The first step is to select an appropriate container. A drain hole is a must and after that just about anything goes. Containers come in plastic, wood, fiberglass, iron, cement, stone and more. Extra work is needed to keep smaller containers watered as plants grow, while larger containers allow you to use a more diverse selection of plants, and are easier to keep moist.
Always use a light growing medium (soilless mix). This allows water to flow easily and provides the roots with sufficient air. Most commercially available mixes are a blend of peat moss, vermiculite and perlite. We like 'fluffy' lightweight soils. Some brands incorporate fertilizer into the mix, while others add a polymer, which expands and retains moisture. Do not use garden soils that are too heavy and may contain weed seeds. If using a large container, fill the bottom third to half with a less expensive ingredient such as pine mulch. Most annuals will survive quite well in 30 cm (12-in.) of soil.
Know the light conditions of the spot where you intend to place the container. Most annuals will not do well in heavy, all-day shade, while shade loving annuals don't like sun at the peak of the day, but do very well with some morning or late afternoon sun. Also remember that very sunny locations will need more watering than shade areas.
In May, newly planted containers may require watering every two to four days, As the plants establish, increasing in size and filling the containers with heavier roots, watering needs will increase. Water thoroughly each time you water. It may be necessary to water daily, particularly in the summer and especially those containers that are 30 cm (12-in.) or smaller.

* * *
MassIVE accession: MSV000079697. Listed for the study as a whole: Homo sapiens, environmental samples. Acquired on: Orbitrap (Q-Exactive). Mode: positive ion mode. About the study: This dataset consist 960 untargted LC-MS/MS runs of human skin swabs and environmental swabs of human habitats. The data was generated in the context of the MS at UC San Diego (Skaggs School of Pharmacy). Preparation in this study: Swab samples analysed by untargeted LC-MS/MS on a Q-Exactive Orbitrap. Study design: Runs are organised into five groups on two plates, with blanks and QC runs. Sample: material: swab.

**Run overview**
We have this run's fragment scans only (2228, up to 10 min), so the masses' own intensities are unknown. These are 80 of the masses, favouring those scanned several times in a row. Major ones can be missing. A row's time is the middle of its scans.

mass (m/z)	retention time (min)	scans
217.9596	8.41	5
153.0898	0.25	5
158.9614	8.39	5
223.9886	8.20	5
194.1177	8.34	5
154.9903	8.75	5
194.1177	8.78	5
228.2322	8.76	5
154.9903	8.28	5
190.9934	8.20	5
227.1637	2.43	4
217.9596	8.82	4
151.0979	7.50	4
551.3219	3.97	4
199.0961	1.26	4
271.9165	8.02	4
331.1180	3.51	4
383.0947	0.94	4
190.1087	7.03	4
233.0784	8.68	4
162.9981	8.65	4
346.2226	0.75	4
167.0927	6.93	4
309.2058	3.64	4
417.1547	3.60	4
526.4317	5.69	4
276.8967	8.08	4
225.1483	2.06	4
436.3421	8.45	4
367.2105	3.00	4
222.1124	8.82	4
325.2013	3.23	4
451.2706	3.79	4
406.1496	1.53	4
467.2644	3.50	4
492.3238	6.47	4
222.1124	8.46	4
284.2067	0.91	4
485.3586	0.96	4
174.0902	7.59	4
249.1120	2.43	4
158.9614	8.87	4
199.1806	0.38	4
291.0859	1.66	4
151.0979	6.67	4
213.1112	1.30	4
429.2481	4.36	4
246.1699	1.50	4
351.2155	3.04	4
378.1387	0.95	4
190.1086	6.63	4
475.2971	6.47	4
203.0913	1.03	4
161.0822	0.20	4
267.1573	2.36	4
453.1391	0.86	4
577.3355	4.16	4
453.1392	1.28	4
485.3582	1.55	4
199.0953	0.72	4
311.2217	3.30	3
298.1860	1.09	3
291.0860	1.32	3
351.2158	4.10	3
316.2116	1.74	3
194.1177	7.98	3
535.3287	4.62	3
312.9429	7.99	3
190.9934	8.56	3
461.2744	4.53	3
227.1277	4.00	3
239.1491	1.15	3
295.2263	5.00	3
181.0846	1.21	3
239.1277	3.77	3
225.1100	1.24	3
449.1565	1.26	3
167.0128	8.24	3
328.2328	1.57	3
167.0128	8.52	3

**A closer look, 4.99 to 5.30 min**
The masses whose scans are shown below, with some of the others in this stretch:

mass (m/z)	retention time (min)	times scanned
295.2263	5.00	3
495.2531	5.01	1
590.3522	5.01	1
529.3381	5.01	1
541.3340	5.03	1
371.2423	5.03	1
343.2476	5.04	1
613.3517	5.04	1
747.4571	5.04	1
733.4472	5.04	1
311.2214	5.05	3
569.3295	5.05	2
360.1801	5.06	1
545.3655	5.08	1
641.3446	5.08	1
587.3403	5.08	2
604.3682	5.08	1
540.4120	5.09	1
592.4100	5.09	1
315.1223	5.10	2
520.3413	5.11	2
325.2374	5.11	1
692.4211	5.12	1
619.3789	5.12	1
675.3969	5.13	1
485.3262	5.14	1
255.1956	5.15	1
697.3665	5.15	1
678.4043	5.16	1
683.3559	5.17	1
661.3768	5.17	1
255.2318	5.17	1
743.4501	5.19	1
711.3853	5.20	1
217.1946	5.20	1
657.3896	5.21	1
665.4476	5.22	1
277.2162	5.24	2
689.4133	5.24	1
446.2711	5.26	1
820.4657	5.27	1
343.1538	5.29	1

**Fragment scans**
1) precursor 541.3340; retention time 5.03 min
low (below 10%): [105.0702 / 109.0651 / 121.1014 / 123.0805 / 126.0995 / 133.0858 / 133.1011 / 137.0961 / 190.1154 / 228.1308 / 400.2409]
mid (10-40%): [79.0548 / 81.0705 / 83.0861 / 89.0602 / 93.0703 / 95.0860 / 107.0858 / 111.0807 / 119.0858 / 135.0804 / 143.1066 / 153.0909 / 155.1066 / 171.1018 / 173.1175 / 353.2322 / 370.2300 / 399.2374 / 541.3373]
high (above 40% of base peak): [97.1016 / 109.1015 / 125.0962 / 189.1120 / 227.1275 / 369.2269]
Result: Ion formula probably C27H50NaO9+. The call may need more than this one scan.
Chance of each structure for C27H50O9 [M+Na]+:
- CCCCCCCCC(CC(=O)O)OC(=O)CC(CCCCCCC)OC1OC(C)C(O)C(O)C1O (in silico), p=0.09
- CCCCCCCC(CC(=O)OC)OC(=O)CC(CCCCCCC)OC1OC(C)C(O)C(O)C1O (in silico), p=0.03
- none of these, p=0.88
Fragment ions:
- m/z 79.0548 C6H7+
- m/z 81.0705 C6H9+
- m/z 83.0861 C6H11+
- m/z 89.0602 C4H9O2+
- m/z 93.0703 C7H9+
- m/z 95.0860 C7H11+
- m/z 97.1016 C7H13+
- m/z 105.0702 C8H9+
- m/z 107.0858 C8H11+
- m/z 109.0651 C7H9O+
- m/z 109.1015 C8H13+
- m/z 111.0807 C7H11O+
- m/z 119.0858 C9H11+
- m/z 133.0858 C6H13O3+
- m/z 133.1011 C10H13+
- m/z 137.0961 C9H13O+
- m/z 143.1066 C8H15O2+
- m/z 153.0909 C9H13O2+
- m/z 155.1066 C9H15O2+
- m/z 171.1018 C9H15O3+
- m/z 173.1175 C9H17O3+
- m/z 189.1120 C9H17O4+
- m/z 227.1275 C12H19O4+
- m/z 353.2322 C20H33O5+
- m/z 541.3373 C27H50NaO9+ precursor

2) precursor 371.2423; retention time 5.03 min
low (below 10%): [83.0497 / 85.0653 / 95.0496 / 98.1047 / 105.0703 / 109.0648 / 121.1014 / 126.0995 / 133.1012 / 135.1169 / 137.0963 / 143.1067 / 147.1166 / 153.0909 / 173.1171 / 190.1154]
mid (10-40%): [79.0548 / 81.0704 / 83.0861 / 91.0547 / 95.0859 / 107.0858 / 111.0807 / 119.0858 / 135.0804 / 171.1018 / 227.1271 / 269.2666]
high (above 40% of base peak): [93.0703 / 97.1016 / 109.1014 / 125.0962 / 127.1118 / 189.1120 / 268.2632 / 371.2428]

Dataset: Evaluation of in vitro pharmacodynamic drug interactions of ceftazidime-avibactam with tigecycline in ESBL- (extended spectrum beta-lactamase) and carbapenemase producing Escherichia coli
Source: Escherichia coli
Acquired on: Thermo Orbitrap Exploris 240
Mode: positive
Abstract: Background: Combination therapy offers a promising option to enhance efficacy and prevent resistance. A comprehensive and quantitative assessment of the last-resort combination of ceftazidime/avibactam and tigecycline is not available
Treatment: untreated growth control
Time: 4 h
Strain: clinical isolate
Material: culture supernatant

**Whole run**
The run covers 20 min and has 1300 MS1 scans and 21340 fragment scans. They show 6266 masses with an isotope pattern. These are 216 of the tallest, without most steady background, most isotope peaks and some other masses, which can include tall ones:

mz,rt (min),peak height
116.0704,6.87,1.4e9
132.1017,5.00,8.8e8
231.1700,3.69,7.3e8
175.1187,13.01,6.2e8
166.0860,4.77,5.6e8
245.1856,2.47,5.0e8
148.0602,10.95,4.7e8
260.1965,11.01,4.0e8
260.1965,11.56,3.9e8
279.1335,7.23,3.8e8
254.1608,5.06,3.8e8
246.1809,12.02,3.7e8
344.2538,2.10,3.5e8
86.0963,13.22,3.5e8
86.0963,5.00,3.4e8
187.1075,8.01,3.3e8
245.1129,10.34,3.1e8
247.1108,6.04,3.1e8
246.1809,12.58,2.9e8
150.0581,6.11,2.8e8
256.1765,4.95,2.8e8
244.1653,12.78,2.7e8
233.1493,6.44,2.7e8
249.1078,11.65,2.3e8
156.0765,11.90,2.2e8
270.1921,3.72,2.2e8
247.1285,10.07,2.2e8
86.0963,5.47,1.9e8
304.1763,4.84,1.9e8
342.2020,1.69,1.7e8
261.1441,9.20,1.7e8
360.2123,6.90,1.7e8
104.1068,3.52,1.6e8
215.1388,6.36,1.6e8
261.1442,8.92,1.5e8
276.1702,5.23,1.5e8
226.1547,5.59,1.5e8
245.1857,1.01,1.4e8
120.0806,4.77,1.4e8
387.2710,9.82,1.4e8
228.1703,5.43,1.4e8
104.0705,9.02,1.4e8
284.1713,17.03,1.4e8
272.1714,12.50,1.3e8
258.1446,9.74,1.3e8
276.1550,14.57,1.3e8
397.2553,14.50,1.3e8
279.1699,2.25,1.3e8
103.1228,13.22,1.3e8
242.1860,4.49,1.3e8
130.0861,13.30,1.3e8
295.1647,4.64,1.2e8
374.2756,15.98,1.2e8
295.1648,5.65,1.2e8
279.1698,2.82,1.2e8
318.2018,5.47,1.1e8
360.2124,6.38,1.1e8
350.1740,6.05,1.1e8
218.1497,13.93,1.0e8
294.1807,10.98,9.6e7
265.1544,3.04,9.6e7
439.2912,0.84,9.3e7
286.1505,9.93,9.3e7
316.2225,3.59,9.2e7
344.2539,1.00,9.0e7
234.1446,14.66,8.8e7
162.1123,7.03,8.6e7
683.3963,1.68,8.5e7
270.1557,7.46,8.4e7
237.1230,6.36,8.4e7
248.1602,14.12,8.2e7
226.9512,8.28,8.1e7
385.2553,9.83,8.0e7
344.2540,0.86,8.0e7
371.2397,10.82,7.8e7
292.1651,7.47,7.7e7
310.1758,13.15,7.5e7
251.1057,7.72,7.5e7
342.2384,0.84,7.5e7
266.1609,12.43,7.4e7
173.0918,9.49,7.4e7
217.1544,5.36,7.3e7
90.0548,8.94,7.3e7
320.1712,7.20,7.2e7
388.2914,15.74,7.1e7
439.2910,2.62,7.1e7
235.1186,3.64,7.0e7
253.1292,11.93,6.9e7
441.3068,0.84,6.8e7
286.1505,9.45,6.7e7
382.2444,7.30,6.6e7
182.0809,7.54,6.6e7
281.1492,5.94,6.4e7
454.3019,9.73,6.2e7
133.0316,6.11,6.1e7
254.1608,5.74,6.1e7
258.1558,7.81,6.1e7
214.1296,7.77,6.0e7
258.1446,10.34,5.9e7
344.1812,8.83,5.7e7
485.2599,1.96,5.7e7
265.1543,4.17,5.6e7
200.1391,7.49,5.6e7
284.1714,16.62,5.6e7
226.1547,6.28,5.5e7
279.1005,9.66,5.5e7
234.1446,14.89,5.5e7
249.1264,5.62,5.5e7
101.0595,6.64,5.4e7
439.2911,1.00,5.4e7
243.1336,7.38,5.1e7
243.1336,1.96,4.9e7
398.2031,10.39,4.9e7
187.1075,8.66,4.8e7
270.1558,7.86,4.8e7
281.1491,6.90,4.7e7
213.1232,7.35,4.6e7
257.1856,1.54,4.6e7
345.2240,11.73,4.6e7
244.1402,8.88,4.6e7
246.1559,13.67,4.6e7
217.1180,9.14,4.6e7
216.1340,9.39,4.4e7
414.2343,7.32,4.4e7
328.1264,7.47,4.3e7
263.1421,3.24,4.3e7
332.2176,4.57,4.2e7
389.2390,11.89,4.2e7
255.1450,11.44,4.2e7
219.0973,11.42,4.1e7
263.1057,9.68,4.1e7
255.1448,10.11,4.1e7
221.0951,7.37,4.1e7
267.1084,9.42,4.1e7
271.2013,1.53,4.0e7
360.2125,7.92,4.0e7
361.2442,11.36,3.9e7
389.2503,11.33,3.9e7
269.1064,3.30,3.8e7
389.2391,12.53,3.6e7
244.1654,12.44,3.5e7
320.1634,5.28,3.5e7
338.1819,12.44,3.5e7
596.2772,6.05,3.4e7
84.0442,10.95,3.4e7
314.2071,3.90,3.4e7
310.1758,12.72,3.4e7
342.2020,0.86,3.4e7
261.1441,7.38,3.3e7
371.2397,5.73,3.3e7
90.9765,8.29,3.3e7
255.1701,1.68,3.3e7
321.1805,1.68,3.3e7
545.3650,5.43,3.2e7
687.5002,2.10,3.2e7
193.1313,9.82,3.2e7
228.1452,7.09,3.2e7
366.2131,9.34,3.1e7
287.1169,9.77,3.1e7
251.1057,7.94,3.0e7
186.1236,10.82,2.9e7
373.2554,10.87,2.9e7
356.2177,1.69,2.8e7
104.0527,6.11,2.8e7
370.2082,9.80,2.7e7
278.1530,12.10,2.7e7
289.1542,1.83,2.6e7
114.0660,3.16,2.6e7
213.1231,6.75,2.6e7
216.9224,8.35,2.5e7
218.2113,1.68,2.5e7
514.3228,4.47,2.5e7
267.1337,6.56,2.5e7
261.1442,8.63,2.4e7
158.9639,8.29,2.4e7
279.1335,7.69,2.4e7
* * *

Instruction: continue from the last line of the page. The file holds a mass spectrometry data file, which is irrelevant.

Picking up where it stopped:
|Plants in containers should be fertilized regularly to keep them looking their best. A balanced fertilizer such as 20-20-20 works well. Fertilizing every two weeks is a good rule of thumb, but in hot weather you may need to feed more often as water use increases. Keep in mind that over-fertilizing will cause lush growth but less blooms, Slow release fertilizers may be applied to the soil's surface. These products release small amounts of nitrogen (N), phosphorous (P) and potassium (K) with each watering, thus reducing the amount of soluble fertilizer required. Slow release products do not contain the micronutrients that plants require, however, so your fertilizing program should always include the use of solubles.
Plants in containers will require the dead-heading (a garden buzz word for removing old flowers once they look ratty) of old blooms, depending on the plants used. Some are self-cleaning. Plants may also need trimming.
The real fun of container gardening, besides enjoying their beauty, is selecting the plants. You need not limit yourself to annuals, although their long-lasting colour and the many new varieties now available make them a natural choice. Herbs, perennials and even vegetables, can be planted in containers. The sky is the limit, so experiment and have fun!
The Dos and Don'ts: